Chinatown (2)

The area known as Chinatown was given to the Chinese community by Sir Stamford Raffles himself, who in June 1819, decided that ethnic communities should live apart. This area is also known as Niu Che Shui in Chinese and Kreta Ayer in Malay. Both mean "water wagon pulled by oxen," referring to the carts that were once used to transport fresh water from wells or from Ann Sian Hill or from Spring Street. 

Already in 1821 the Chinese began to immigrate to Singapore en masse, especially from Canton and Fujian, and as the Chinese community grew, Chinatown became exactly what its name implies: a Chinese city. Or rather, a "huge" Chinese city, that now represents over 75% of the population. This community began to create everything it needed for daily life: churches, shops and even associations and clans known as Kongsi, to help Chinese newcomers find lodging, food and work. 

Still, it is not surprising that it is not only the Chinese who live in Chinatown. Onthe contrary. You can find several mosques in this neighbourhood, and even a Hindu temple.  This is a good example of Singapore’s racial and religious harmony, something that probably would have greatly surprised the late Sir Stamford Raffles. 

When you explore Chinatown’s streets you will be surprised to find a well-kept neighbourhood that is both neat and clean. It is a far cry from the typical Chinatowns in other cities.  Parts of Chinatown even remind tourists of a picture postcard, especially between Smith and Pagoda Street.  It is a real treat to visit the shops selling antiques, traditional Chinese medicines, souvenirs, handicrafts as well as the many small restaurants. 

Chinatown’s predominant architectural style is the typical house-shop, a small building that houses a business on the ground floor and a home on the first floor. These house-shops do not have a specific style but are rather a mixture of both Baroque and Victorian architecture. Many were built in the "painted ladies" style we are all familiar with when we see images of San Francisco or New Orleans. These are two to three storey houses painted pastel colours and with ornate Victorian decoration. You'll find examples on Trengganu Street, Pagoda Street and Temple Street.  Many of these lovely house-shops have lost their traditional character, however, and are now designer shops or trendy restaurants. 

On the other hand, the style of many of the terraces in Chinatown, is distinctly Italian. You’ll notice this while walking through Emerald Hill or Pétain Road. Their curious wooden latticed windows, often with small semi-circular stained glass windows above them, coloured awnings and umbrellas all have a clear Mediterranean flavour. It is probably a style inherited from the first Chinese immigrants familiar with Portuguese architecture in Macau or Goa. 

Another street not to be missed is Smith Street. It is Chinatown’s Food Street. You'll find lots of small restaurants and street food stalls where you can sample local delicacies. An exquisite experience, no doubt. Do not miss the Char Kway Teow-fried noodles with fresh cockles, or a cold Rojak salad with a sweet sauce and peanuts.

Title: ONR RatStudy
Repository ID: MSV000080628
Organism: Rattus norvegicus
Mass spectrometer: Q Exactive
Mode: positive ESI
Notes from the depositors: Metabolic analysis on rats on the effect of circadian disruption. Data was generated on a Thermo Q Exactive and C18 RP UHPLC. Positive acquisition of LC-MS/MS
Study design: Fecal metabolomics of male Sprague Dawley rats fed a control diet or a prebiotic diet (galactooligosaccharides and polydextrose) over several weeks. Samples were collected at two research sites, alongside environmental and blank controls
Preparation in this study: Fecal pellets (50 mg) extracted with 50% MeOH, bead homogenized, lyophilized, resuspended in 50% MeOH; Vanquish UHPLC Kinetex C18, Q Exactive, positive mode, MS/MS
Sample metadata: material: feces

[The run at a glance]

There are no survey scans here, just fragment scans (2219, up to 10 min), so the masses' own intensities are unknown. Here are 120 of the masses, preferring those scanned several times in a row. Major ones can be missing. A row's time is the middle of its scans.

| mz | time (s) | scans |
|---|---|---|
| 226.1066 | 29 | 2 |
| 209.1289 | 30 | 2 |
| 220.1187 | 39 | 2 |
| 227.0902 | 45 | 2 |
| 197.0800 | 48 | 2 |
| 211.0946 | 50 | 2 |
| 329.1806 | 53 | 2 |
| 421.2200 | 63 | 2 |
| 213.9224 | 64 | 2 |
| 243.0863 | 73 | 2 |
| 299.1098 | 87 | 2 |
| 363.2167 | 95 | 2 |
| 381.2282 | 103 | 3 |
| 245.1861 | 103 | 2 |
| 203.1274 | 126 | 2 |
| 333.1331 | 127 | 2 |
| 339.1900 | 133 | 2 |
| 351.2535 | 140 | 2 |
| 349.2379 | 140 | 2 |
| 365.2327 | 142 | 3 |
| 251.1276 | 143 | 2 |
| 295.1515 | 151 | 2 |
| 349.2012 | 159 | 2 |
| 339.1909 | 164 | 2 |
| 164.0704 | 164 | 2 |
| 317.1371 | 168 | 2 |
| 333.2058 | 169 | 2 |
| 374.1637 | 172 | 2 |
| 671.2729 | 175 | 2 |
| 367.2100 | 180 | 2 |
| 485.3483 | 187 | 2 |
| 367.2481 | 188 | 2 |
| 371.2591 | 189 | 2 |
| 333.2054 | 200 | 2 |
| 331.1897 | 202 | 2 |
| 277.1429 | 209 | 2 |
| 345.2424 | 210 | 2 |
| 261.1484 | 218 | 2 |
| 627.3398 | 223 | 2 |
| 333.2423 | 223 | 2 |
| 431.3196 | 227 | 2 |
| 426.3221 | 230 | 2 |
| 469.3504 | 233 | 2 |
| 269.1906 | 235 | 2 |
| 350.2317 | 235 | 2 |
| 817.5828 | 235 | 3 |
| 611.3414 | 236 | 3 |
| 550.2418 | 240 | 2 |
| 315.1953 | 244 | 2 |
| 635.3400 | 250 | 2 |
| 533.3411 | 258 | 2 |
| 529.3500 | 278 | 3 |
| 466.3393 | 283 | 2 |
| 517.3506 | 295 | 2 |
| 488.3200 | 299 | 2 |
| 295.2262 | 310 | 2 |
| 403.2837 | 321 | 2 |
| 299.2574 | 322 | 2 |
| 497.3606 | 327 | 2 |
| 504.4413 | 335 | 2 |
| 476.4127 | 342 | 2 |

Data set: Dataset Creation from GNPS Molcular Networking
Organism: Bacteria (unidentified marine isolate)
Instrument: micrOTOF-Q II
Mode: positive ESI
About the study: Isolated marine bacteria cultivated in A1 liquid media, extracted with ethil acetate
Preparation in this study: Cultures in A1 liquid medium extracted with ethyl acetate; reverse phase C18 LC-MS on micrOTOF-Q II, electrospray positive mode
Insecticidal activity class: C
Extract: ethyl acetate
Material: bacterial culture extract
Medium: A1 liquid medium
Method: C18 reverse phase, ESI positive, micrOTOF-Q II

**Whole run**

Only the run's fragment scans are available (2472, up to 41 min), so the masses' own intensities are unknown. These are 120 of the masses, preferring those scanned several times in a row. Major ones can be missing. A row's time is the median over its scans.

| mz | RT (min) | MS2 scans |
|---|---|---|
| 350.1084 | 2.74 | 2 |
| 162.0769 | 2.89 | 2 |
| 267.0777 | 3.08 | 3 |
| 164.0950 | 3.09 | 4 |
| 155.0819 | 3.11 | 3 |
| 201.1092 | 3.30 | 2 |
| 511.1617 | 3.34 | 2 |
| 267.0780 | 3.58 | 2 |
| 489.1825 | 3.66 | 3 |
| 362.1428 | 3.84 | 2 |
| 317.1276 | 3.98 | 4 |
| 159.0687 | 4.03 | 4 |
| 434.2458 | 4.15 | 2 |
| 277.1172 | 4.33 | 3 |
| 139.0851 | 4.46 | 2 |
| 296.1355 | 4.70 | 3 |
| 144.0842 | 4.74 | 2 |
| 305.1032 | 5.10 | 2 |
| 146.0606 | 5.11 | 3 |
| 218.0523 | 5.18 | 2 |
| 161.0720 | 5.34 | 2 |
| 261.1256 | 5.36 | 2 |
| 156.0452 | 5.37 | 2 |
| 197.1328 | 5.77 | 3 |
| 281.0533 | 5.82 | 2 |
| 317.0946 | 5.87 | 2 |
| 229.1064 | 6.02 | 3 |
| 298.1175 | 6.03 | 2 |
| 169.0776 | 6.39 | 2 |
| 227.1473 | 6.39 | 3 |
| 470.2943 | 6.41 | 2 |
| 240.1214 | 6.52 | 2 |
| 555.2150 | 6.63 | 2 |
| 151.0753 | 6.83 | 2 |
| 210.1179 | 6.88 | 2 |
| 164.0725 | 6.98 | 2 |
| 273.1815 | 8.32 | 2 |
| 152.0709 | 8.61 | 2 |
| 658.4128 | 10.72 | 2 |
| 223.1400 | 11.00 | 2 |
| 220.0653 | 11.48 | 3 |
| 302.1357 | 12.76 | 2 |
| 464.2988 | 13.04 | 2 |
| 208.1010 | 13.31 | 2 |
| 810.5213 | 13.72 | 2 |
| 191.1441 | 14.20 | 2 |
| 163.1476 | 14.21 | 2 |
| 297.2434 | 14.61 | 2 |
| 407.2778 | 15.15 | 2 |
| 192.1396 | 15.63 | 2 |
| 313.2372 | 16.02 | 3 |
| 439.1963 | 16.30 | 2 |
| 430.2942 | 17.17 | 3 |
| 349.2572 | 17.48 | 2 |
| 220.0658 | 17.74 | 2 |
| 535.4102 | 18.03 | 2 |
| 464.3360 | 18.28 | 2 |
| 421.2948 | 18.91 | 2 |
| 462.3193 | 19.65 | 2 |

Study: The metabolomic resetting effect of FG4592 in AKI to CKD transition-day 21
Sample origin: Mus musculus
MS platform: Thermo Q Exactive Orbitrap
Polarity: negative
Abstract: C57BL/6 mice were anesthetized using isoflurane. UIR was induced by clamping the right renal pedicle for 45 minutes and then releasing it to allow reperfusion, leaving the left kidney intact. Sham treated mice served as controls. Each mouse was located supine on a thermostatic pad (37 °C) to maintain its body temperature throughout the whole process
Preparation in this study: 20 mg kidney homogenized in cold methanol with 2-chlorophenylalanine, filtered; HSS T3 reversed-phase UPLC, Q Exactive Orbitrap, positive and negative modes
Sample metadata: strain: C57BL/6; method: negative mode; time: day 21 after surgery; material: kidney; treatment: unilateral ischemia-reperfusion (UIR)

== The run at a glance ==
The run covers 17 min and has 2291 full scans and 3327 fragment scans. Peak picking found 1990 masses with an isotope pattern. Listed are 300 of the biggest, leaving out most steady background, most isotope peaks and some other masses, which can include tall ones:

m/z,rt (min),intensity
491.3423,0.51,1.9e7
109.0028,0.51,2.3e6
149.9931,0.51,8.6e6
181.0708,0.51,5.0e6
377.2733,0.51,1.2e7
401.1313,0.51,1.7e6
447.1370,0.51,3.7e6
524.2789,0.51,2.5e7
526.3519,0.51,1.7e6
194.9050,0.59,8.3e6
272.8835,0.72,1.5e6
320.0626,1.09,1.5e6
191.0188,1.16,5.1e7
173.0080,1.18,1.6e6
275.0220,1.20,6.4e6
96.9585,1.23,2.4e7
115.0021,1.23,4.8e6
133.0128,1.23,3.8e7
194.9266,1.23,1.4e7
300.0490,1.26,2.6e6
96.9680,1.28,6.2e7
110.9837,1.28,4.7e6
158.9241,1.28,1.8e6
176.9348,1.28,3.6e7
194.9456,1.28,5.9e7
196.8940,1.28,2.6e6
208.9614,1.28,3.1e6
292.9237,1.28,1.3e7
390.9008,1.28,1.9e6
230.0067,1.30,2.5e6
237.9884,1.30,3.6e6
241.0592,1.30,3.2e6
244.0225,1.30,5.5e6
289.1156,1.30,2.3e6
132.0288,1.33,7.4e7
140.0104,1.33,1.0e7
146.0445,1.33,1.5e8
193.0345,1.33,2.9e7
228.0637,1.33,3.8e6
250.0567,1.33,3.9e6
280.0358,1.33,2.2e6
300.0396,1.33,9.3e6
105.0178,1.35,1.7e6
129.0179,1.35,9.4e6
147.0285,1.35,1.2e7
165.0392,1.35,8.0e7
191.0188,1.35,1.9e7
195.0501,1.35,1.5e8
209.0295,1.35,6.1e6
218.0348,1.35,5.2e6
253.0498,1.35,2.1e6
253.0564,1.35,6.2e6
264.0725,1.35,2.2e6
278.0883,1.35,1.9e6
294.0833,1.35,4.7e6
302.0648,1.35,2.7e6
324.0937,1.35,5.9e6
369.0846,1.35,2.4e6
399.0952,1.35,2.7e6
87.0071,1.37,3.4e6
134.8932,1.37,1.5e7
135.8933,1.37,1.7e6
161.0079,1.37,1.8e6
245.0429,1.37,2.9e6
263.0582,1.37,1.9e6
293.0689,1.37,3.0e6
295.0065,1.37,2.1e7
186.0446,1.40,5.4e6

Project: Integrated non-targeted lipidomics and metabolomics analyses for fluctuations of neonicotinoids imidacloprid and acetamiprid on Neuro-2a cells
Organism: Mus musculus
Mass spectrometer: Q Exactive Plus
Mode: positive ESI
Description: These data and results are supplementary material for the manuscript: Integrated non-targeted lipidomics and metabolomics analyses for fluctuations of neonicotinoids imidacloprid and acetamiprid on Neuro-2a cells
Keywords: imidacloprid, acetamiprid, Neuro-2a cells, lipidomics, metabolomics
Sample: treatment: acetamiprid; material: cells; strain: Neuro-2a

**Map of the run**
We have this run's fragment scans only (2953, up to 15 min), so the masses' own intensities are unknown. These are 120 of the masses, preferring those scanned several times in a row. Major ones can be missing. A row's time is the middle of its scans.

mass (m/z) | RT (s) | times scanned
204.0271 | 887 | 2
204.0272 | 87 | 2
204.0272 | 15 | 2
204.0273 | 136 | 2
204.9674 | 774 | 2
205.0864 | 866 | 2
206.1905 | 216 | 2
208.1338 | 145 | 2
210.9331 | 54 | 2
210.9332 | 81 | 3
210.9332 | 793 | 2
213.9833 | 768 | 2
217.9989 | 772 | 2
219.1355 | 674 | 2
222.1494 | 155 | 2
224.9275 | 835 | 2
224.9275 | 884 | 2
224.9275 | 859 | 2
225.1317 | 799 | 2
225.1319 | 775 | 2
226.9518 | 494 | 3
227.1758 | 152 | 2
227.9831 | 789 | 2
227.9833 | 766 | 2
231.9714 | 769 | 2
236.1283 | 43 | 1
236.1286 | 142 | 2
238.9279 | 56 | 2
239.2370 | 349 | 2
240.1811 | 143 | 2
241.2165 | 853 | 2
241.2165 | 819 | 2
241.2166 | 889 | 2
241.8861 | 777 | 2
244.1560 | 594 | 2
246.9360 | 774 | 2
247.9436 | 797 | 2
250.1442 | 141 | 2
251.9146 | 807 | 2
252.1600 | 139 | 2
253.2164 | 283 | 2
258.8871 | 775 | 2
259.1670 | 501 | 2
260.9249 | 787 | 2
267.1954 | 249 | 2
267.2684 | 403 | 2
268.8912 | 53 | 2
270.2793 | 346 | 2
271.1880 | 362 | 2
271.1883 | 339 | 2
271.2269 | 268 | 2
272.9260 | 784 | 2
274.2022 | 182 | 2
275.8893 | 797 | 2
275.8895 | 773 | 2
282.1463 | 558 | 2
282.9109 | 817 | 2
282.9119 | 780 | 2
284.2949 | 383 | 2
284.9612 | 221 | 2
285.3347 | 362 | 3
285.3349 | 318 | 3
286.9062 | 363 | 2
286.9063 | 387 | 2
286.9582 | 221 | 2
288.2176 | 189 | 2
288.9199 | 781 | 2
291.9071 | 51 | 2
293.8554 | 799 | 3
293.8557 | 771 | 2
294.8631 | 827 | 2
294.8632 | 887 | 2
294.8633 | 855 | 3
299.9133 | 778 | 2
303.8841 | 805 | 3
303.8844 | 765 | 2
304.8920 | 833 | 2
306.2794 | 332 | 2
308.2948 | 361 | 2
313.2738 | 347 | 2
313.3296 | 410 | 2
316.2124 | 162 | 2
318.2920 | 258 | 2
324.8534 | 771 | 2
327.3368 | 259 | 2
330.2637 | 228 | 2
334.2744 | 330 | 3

If it is getting dark, stay in the area and stroll through the bustling night market, where you'll find everything you want and more: typical Chinese opera masks, homemade crafts to decorate your home, traditional clothing, fashion accessories, etc. For a break from shopping stop for a snack in a restaurant or watch a small show especially designed for tourists. And look well – it is packed with incredible bargains!  

Be sure to visit the four districts of Chinatown as each has its own, unique charm.  For starters, Telok Ayer, the main area Raffles reserved for the Chinese community, has the oldest streets and is home to most of the temples and mosques. On the other hand,  the Kreta Ayer district, is considered the heart of Chinatown.  This is the former Chinese leisure centre which gave it the nickname it still has today, Bu Yeh Tien, or the sky that never darkens.  It was the area to go to for gambling halls, opium dens, brothels, restaurants, theaters, etc., ,. It is still a very lively area as it hosts the Chinatown Food Street and the night market and a must-see if your visit coincides with the celebration of Chinese New Year.  The Tanjong Pagar district is the place for pubs, bars and karaoke, all in well preserved pre-World War II buildings.   If you are travelling with children, don’t miss the Singapore City Gallery. 

 Finally, there is the Bukit Pasoh district, also known as the Street of clans, where you can enjoy beautiful cafés and the glamour of its boutique hotels. 

As you can see, Chinatown has a lot to offer. Stroll through the neighbourhood and you will be amazed around every corner. 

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